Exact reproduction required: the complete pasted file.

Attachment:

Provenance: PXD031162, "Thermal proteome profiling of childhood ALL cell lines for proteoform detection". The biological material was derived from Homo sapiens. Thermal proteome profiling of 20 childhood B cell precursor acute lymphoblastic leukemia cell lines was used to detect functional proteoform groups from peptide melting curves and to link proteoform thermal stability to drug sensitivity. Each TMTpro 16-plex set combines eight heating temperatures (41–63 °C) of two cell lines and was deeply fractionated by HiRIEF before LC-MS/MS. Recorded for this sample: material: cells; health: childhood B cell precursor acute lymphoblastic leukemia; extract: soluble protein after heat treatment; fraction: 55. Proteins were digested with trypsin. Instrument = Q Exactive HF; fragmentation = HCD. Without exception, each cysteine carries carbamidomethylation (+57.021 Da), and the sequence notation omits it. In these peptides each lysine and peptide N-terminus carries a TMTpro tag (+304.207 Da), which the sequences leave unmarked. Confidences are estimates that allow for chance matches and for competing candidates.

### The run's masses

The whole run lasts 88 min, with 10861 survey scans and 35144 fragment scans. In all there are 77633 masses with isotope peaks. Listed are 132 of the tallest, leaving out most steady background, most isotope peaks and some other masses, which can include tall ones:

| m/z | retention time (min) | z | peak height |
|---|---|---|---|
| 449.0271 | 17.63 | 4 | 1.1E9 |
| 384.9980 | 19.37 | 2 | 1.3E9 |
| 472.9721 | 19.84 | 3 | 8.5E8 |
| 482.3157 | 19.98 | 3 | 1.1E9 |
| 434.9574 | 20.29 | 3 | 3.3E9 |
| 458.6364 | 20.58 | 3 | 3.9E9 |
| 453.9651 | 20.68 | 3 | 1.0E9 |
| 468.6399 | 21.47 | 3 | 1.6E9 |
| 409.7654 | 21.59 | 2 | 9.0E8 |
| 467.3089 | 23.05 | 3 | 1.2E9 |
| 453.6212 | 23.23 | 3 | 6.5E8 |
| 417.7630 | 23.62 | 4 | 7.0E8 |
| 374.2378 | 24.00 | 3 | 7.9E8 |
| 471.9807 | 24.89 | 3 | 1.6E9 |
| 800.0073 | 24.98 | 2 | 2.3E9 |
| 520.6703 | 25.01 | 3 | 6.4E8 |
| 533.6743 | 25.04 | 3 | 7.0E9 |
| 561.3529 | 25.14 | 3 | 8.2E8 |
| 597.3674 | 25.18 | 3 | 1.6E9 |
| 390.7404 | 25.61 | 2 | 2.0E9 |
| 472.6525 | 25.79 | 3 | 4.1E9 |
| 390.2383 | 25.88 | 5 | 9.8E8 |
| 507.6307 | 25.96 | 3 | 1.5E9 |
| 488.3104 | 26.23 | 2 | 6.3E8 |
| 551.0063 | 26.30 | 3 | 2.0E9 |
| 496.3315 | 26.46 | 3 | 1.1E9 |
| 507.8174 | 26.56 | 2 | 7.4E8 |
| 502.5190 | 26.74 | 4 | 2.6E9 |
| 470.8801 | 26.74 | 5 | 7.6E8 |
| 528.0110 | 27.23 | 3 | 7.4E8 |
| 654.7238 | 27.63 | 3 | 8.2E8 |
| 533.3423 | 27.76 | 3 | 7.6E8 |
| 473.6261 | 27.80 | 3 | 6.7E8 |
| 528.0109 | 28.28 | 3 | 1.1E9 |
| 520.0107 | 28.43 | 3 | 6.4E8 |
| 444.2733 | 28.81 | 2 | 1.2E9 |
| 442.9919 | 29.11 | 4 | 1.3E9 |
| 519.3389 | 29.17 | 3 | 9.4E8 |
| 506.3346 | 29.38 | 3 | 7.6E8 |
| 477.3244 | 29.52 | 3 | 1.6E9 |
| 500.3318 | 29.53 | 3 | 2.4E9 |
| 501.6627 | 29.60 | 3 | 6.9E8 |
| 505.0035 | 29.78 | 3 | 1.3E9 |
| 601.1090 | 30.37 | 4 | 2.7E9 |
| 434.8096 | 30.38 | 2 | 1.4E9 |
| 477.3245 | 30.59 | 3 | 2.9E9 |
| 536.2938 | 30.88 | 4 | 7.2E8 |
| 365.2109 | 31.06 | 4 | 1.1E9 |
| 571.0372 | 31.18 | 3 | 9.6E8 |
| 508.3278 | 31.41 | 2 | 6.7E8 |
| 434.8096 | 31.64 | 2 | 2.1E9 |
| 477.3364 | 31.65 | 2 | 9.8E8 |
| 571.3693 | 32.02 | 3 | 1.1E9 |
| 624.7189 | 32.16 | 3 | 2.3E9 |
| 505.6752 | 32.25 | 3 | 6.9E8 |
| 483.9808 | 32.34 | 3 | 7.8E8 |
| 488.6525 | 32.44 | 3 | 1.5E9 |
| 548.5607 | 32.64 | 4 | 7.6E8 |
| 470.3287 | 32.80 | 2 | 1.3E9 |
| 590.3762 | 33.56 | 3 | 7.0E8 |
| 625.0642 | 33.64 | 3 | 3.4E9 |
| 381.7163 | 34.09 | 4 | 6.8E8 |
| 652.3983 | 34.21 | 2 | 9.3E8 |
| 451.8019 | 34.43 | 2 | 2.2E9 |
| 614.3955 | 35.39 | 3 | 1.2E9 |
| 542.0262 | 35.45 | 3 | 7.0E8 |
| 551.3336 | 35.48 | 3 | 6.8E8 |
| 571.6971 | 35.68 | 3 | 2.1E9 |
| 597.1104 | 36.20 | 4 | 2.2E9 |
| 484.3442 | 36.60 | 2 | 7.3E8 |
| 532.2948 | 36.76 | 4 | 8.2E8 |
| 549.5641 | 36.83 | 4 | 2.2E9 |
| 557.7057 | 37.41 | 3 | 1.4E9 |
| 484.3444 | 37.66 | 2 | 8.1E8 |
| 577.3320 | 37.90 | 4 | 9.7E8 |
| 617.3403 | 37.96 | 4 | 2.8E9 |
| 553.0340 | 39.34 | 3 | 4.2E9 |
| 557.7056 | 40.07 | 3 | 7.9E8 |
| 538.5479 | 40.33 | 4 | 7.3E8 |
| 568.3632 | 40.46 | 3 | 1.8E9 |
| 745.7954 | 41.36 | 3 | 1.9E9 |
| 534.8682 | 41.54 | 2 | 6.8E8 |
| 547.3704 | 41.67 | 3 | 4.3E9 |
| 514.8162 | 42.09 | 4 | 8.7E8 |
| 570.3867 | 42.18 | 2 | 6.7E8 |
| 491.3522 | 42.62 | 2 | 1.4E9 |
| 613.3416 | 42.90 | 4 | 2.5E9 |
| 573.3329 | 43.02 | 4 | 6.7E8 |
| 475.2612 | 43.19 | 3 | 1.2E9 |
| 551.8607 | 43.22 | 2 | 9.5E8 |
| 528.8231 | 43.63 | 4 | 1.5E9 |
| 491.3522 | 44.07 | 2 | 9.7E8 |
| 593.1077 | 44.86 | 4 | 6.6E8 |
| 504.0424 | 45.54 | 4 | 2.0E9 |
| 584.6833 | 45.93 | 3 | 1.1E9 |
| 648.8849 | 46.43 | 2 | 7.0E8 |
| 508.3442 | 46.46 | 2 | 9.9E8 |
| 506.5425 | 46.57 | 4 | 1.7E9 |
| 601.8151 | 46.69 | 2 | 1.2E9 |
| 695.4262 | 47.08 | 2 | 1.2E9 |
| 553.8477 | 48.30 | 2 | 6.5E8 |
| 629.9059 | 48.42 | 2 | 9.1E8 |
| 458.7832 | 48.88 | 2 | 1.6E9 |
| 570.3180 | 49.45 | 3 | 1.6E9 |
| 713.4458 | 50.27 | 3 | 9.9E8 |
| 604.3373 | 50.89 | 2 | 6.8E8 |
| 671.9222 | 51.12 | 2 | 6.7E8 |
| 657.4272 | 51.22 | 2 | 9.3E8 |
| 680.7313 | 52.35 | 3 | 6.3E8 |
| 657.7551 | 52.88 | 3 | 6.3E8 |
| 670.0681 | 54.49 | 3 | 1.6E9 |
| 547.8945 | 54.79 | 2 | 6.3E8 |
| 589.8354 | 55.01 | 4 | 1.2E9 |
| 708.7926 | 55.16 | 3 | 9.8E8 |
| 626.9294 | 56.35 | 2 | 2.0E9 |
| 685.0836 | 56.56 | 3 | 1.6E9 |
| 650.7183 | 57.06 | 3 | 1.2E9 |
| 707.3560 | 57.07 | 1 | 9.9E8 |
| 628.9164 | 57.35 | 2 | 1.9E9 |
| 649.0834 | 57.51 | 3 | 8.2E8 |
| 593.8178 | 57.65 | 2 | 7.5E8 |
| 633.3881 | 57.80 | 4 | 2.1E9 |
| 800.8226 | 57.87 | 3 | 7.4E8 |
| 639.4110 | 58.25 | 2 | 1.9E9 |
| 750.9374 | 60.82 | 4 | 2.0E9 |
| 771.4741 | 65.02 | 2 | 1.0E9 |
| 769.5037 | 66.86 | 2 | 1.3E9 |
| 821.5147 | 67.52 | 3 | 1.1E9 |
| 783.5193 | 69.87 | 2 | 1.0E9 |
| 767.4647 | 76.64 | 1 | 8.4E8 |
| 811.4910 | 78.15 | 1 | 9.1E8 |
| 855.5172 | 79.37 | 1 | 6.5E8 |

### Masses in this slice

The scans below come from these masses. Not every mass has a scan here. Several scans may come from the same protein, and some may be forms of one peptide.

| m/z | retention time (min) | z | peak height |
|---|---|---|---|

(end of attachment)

Provenance: PXD031162, "Thermal proteome profiling of childhood ALL cell lines for proteoform detection". The biological material was derived from Homo sapiens. Thermal proteome profiling of 20 childhood B cell precursor acute lymphoblastic leukemia cell lines was used to detect functional proteoform groups from peptide melting curves and to link proteoform thermal stability to drug sensitivity. Each TMTpro 16-plex set combines eight heating temperatures (41–63 °C) of two cell lines and was deeply fractionated by HiRIEF before LC-MS/MS. Recorded for this sample: material: cells; health: childhood B cell precursor acute lymphoblastic leukemia; extract: soluble protein after heat treatment; fraction: 55. Proteins were digested with trypsin. Instrument = Q Exactive HF; fragmentation = HCD. Without exception, each cysteine carries carbamidomethylation (+57.021 Da), and the sequence notation omits it. In these peptides each lysine and peptide N-terminus carries a TMTpro tag (+304.207 Da), which the sequences leave unmarked. Confidences are estimates that allow for chance matches and for competing candidates.

### The run's masses

The whole run lasts 88 min, with 10861 survey scans and 35144 fragment scans. In all there are 77633 masses with isotope peaks. Listed are 132 of the tallest, leaving out most steady background, most isotope peaks and some other masses, which can include tall ones:

| m/z | retention time (min) | z | peak height |
|---|---|---|---|
| 449.0271 | 17.63 | 4 | 1.1E9 |
| 384.9980 | 19.37 | 2 | 1.3E9 |
| 472.9721 | 19.84 | 3 | 8.5E8 |
| 482.3157 | 19.98 | 3 | 1.1E9 |
| 434.9574 | 20.29 | 3 | 3.3E9 |
| 458.6364 | 20.58 | 3 | 3.9E9 |
| 453.9651 | 20.68 | 3 | 1.0E9 |
| 468.6399 | 21.47 | 3 | 1.6E9 |
| 409.7654 | 21.59 | 2 | 9.0E8 |
| 467.3089 | 23.05 | 3 | 1.2E9 |
| 453.6212 | 23.23 | 3 | 6.5E8 |
| 417.7630 | 23.62 | 4 | 7.0E8 |
| 374.2378 | 24.00 | 3 | 7.9E8 |
| 471.9807 | 24.89 | 3 | 1.6E9 |
| 800.0073 | 24.98 | 2 | 2.3E9 |
| 520.6703 | 25.01 | 3 | 6.4E8 |
| 533.6743 | 25.04 | 3 | 7.0E9 |
| 561.3529 | 25.14 | 3 | 8.2E8 |
| 597.3674 | 25.18 | 3 | 1.6E9 |
| 390.7404 | 25.61 | 2 | 2.0E9 |
| 472.6525 | 25.79 | 3 | 4.1E9 |
| 390.2383 | 25.88 | 5 | 9.8E8 |
| 507.6307 | 25.96 | 3 | 1.5E9 |
| 488.3104 | 26.23 | 2 | 6.3E8 |
| 551.0063 | 26.30 | 3 | 2.0E9 |
| 496.3315 | 26.46 | 3 | 1.1E9 |
| 507.8174 | 26.56 | 2 | 7.4E8 |
| 502.5190 | 26.74 | 4 | 2.6E9 |
| 470.8801 | 26.74 | 5 | 7.6E8 |
| 528.0110 | 27.23 | 3 | 7.4E8 |
| 654.7238 | 27.63 | 3 | 8.2E8 |
| 533.3423 | 27.76 | 3 | 7.6E8 |
| 473.6261 | 27.80 | 3 | 6.7E8 |
| 528.0109 | 28.28 | 3 | 1.1E9 |
| 520.0107 | 28.43 | 3 | 6.4E8 |
| 444.2733 | 28.81 | 2 | 1.2E9 |
| 442.9919 | 29.11 | 4 | 1.3E9 |
| 519.3389 | 29.17 | 3 | 9.4E8 |
| 506.3346 | 29.38 | 3 | 7.6E8 |
| 477.3244 | 29.52 | 3 | 1.6E9 |
| 500.3318 | 29.53 | 3 | 2.4E9 |
| 501.6627 | 29.60 | 3 | 6.9E8 |
| 505.0035 | 29.78 | 3 | 1.3E9 |
| 601.1090 | 30.37 | 4 | 2.7E9 |
| 434.8096 | 30.38 | 2 | 1.4E9 |
| 477.3245 | 30.59 | 3 | 2.9E9 |
| 536.2938 | 30.88 | 4 | 7.2E8 |
| 365.2109 | 31.06 | 4 | 1.1E9 |
| 571.0372 | 31.18 | 3 | 9.6E8 |
| 508.3278 | 31.41 | 2 | 6.7E8 |
| 434.8096 | 31.64 | 2 | 2.1E9 |
| 477.3364 | 31.65 | 2 | 9.8E8 |
| 571.3693 | 32.02 | 3 | 1.1E9 |
| 624.7189 | 32.16 | 3 | 2.3E9 |
| 505.6752 | 32.25 | 3 | 6.9E8 |
| 483.9808 | 32.34 | 3 | 7.8E8 |
| 488.6525 | 32.44 | 3 | 1.5E9 |
| 548.5607 | 32.64 | 4 | 7.6E8 |
| 470.3287 | 32.80 | 2 | 1.3E9 |
| 590.3762 | 33.56 | 3 | 7.0E8 |
| 625.0642 | 33.64 | 3 | 3.4E9 |
| 381.7163 | 34.09 | 4 | 6.8E8 |
| 652.3983 | 34.21 | 2 | 9.3E8 |
| 451.8019 | 34.43 | 2 | 2.2E9 |
| 614.3955 | 35.39 | 3 | 1.2E9 |
| 542.0262 | 35.45 | 3 | 7.0E8 |
| 551.3336 | 35.48 | 3 | 6.8E8 |
| 571.6971 | 35.68 | 3 | 2.1E9 |
| 597.1104 | 36.20 | 4 | 2.2E9 |
| 484.3442 | 36.60 | 2 | 7.3E8 |
| 532.2948 | 36.76 | 4 | 8.2E8 |
| 549.5641 | 36.83 | 4 | 2.2E9 |
| 557.7057 | 37.41 | 3 | 1.4E9 |
| 484.3444 | 37.66 | 2 | 8.1E8 |
| 577.3320 | 37.90 | 4 | 9.7E8 |
| 617.3403 | 37.96 | 4 | 2.8E9 |
| 553.0340 | 39.34 | 3 | 4.2E9 |
| 557.7056 | 40.07 | 3 | 7.9E8 |
| 538.5479 | 40.33 | 4 | 7.3E8 |
| 568.3632 | 40.46 | 3 | 1.8E9 |
| 745.7954 | 41.36 | 3 | 1.9E9 |
| 534.8682 | 41.54 | 2 | 6.8E8 |
| 547.3704 | 41.67 | 3 | 4.3E9 |
| 514.8162 | 42.09 | 4 | 8.7E8 |
| 570.3867 | 42.18 | 2 | 6.7E8 |
| 491.3522 | 42.62 | 2 | 1.4E9 |
| 613.3416 | 42.90 | 4 | 2.5E9 |
| 573.3329 | 43.02 | 4 | 6.7E8 |
| 475.2612 | 43.19 | 3 | 1.2E9 |
| 551.8607 | 43.22 | 2 | 9.5E8 |
| 528.8231 | 43.63 | 4 | 1.5E9 |
| 491.3522 | 44.07 | 2 | 9.7E8 |
| 593.1077 | 44.86 | 4 | 6.6E8 |
| 504.0424 | 45.54 | 4 | 2.0E9 |
| 584.6833 | 45.93 | 3 | 1.1E9 |
| 648.8849 | 46.43 | 2 | 7.0E8 |
| 508.3442 | 46.46 | 2 | 9.9E8 |
| 506.5425 | 46.57 | 4 | 1.7E9 |
| 601.8151 | 46.69 | 2 | 1.2E9 |
| 695.4262 | 47.08 | 2 | 1.2E9 |
| 553.8477 | 48.30 | 2 | 6.5E8 |
| 629.9059 | 48.42 | 2 | 9.1E8 |
| 458.7832 | 48.88 | 2 | 1.6E9 |
| 570.3180 | 49.45 | 3 | 1.6E9 |
| 713.4458 | 50.27 | 3 | 9.9E8 |
| 604.3373 | 50.89 | 2 | 6.8E8 |
| 671.9222 | 51.12 | 2 | 6.7E8 |
| 657.4272 | 51.22 | 2 | 9.3E8 |
| 680.7313 | 52.35 | 3 | 6.3E8 |
| 657.7551 | 52.88 | 3 | 6.3E8 |
| 670.0681 | 54.49 | 3 | 1.6E9 |
| 547.8945 | 54.79 | 2 | 6.3E8 |
| 589.8354 | 55.01 | 4 | 1.2E9 |
| 708.7926 | 55.16 | 3 | 9.8E8 |
| 626.9294 | 56.35 | 2 | 2.0E9 |
| 685.0836 | 56.56 | 3 | 1.6E9 |
| 650.7183 | 57.06 | 3 | 1.2E9 |
| 707.3560 | 57.07 | 1 | 9.9E8 |
| 628.9164 | 57.35 | 2 | 1.9E9 |
| 649.0834 | 57.51 | 3 | 8.2E8 |
| 593.8178 | 57.65 | 2 | 7.5E8 |
| 633.3881 | 57.80 | 4 | 2.1E9 |
| 800.8226 | 57.87 | 3 | 7.4E8 |
| 639.4110 | 58.25 | 2 | 1.9E9 |
| 750.9374 | 60.82 | 4 | 2.0E9 |
| 771.4741 | 65.02 | 2 | 1.0E9 |
| 769.5037 | 66.86 | 2 | 1.3E9 |
| 821.5147 | 67.52 | 3 | 1.1E9 |
| 783.5193 | 69.87 | 2 | 1.0E9 |
| 767.4647 | 76.64 | 1 | 8.4E8 |
| 811.4910 | 78.15 | 1 | 9.1E8 |
| 855.5172 | 79.37 | 1 | 6.5E8 |

### Masses in this slice

The scans below come from these masses. Not every mass has a scan here. Several scans may come from the same protein, and some may be forms of one peptide.

| m/z | retention time (min) | z | peak height |
|---|---|---|---|